After a lengthy 13-year hiatus, the next installment of the main Saiyuki anime series returned in 2017, titled Saiyuki Reload Blast. It ran for a comparatively brief 12 episodes, and the manga of the same name is ongoing. It resumed from an 18-month hiatus in 2019 as the creator, Kazuya Minekura, recovered from health issues. For now, chapters are on and off, but there is hope that we will eventually see how the story ends.

Is that all? Hardly. Saiyuki Gaiden, a 4-volume manga series and brief 3-episode OVA, tells the story of our heroes 500 years before the start of the original Gensomaden Saiyuki. A film, Saiyuki: Requiem hit Japanese theaters in 2001, and was released by ADV Films stateside in 2005.

There have also been a handful of stage musicals, and two video game releases as well, based on Saiyuki Reload and Saiyuki Reload Gunlock, both released for the PS2. Sadly, these didn’t make the journey west.

Where You Can Watch Gensomaden Saiyuki, Saiyuki Reload and Saiyuki Reload Blast

Saiyuki is a commitment, but certainly not as daunting as some other long-running anime series out there. While I’d happily dust off my old DVD box-sets and loan them out as needed, a few streaming services are currently offering access to this diamond in the rough.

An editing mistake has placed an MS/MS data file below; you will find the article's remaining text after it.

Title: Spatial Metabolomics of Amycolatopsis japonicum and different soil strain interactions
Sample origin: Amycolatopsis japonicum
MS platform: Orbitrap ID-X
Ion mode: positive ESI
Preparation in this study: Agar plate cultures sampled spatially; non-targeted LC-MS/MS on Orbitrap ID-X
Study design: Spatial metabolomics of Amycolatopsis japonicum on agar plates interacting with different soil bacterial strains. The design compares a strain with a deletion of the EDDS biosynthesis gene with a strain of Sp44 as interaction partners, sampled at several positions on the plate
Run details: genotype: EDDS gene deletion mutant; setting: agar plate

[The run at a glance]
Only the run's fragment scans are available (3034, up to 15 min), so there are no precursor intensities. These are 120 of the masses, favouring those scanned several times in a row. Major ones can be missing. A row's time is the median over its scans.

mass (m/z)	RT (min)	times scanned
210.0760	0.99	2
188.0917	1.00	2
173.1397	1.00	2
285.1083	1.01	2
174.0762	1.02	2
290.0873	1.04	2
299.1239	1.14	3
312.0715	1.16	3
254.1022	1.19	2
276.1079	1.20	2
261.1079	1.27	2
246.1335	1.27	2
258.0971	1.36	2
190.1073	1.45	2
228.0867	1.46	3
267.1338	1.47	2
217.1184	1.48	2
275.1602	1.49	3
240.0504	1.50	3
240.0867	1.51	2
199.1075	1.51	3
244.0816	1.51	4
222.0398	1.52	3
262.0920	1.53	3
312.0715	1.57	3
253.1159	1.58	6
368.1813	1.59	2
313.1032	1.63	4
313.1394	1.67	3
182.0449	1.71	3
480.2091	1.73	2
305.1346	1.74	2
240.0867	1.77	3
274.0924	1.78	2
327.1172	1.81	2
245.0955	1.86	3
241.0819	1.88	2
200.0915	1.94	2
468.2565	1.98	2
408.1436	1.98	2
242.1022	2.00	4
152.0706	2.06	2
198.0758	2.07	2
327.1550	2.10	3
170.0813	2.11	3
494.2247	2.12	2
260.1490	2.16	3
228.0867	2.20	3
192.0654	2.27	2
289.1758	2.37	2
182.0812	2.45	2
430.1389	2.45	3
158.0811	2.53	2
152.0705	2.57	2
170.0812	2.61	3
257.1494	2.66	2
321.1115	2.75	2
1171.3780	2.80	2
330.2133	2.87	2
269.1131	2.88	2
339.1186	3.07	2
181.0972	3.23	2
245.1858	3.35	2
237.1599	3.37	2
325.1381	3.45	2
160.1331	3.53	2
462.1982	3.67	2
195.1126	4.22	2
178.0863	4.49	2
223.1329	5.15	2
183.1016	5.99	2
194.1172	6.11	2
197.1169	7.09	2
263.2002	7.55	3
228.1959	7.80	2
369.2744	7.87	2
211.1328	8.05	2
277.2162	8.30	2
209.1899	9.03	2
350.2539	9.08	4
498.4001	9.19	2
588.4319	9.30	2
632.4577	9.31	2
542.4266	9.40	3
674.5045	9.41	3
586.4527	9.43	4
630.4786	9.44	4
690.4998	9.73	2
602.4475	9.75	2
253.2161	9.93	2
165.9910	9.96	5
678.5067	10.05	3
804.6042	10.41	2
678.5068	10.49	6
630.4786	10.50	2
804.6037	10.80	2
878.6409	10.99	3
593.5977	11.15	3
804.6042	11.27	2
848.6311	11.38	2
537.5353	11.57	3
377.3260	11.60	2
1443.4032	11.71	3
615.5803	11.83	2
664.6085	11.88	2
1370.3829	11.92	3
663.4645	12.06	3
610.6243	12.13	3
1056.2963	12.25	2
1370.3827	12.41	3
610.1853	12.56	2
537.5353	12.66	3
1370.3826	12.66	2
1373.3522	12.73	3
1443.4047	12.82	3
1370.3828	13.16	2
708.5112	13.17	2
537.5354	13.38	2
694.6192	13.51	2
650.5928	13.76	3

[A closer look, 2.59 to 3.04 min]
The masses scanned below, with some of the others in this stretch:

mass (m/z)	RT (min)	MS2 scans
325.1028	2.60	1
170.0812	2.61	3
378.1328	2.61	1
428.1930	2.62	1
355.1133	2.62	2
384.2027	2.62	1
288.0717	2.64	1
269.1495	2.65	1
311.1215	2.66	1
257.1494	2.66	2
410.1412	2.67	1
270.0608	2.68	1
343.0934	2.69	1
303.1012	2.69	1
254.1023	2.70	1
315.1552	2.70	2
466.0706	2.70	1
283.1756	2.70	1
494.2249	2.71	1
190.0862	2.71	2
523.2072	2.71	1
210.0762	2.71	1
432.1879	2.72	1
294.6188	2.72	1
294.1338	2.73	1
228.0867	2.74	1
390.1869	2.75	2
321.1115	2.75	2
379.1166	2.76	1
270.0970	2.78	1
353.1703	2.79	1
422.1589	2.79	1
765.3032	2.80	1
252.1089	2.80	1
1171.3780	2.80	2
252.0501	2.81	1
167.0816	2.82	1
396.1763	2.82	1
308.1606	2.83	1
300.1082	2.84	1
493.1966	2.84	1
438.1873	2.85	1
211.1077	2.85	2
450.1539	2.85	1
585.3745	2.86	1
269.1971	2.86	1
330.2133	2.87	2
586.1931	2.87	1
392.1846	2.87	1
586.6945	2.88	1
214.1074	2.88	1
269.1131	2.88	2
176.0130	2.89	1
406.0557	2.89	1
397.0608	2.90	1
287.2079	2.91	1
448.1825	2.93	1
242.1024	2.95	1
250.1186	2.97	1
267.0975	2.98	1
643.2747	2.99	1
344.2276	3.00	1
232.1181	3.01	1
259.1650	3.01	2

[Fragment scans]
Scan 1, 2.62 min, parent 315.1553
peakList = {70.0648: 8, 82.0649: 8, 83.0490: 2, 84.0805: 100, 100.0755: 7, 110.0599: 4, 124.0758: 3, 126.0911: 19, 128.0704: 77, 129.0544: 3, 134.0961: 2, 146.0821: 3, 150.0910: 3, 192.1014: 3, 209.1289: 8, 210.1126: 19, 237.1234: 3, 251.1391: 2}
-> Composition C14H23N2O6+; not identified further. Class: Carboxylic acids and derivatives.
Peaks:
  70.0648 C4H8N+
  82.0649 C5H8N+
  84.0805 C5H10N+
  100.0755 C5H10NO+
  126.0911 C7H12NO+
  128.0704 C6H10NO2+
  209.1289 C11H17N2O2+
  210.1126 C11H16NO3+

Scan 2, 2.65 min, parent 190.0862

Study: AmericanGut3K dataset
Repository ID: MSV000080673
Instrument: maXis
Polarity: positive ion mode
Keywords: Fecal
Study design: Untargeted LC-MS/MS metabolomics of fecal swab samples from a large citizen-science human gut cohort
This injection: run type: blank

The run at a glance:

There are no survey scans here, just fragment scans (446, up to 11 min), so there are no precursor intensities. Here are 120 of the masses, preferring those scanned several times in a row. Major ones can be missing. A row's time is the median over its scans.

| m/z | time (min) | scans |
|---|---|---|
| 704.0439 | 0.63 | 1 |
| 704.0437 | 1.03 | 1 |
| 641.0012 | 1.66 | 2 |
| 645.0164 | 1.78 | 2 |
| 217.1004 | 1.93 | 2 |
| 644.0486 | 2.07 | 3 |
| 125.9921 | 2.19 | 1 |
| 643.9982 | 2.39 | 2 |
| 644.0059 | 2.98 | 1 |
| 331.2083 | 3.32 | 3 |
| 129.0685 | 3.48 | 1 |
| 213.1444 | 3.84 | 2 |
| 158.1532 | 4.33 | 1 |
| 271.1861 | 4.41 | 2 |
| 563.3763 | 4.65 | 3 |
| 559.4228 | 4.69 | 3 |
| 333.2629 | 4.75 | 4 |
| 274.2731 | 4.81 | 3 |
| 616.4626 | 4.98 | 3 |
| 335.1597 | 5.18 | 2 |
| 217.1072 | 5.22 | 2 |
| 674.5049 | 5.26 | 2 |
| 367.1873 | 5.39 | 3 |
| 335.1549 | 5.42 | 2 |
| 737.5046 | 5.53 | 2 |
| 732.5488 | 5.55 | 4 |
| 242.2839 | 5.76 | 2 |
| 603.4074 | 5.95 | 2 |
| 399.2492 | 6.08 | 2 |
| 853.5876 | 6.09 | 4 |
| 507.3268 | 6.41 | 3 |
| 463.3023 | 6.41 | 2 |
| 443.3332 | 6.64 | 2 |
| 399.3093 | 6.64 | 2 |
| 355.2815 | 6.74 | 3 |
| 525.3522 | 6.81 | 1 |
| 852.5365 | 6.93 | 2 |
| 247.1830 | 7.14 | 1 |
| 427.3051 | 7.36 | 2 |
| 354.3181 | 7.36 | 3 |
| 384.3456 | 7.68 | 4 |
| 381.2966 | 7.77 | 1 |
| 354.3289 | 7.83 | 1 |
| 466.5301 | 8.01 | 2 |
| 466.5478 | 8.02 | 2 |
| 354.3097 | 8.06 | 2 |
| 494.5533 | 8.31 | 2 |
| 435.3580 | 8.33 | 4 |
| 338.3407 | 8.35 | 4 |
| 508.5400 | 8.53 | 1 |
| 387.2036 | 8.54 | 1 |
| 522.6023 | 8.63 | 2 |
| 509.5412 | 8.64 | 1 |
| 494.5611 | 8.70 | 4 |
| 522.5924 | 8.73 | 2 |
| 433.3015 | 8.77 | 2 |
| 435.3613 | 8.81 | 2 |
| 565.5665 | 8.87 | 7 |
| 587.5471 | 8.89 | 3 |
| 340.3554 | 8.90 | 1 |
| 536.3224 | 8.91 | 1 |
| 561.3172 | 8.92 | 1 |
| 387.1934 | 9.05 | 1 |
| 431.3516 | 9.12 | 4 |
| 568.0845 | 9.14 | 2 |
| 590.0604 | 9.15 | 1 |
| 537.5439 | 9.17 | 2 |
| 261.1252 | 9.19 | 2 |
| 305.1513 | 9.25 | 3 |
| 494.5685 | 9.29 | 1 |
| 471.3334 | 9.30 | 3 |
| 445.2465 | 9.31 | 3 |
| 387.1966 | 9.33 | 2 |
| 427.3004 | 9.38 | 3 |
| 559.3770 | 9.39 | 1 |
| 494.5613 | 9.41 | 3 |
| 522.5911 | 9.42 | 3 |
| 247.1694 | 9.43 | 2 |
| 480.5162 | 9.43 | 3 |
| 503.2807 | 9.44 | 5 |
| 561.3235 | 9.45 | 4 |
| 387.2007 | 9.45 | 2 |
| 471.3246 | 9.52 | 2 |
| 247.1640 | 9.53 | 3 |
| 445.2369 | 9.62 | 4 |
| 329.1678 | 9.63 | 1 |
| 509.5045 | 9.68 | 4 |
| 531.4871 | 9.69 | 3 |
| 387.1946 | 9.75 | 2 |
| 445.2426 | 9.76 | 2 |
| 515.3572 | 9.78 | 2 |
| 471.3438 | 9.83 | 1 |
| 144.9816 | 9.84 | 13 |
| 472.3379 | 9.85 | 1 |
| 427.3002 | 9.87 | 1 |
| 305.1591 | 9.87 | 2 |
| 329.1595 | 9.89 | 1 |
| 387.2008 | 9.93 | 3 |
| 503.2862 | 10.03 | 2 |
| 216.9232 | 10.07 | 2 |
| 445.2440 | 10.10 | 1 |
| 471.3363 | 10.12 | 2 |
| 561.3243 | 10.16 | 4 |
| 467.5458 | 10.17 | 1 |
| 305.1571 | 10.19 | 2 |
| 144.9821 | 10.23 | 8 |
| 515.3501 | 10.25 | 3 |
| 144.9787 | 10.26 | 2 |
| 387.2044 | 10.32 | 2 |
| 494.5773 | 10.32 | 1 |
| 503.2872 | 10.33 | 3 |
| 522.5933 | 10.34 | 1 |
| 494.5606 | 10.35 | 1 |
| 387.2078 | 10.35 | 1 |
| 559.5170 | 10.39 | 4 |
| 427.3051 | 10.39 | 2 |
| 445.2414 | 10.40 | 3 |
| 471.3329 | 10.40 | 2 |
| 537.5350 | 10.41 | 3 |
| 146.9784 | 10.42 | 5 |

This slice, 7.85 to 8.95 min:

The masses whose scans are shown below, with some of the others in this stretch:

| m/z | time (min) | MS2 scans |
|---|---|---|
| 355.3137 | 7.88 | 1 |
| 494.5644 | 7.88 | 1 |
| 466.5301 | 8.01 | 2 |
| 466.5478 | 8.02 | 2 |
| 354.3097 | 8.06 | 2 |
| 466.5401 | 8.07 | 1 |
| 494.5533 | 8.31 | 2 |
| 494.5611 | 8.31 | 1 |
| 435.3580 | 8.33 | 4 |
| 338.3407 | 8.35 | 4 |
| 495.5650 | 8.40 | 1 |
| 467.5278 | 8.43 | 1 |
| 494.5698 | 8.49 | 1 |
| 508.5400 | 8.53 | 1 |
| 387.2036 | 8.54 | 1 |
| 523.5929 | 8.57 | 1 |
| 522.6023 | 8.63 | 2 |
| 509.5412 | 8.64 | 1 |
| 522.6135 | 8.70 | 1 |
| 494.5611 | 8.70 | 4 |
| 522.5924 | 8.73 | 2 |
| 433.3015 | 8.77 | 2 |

For the original Gensomaden Saiyuki series, Hulu is streaming the dubbed version. Even for purists who prefer to hear the original audio, the dub is something special, with the localization team working plenty of surprising jokes and quips into the final product. Even watching it now, nearly twenty years after the western release, I’m surprised by how hilarious it can be.

Sadly, Saiyuki Reload and Saiyuki Reload Gunlock aren’t as easy to find online, unless you’re out to purchase physical media. For those interested to see how the art and story progress from the original anime, however, Crunchyroll is streaming Saiyuki Reload Blast, which crams so much excitement into twelve episodes you’ll be gasping for breath.

The original manga can fill in plenty of blanks, and if the Reload and Reload Gunlock anime prove too elusive to find, it’s an easy way to catch up on what you miss on screen.
So what can be said? The characters bring enough sass and angst to make anyone want to root for them, the music can be downright ridiculous western-fare at times and upbeat Japanese punk at others, and there is plenty of content to last for months. While the journey to the west remains ongoing, my feet aren’t tired after nearly twenty years of wandering.

KAZUYA MINEKURA/ICHIJINSHA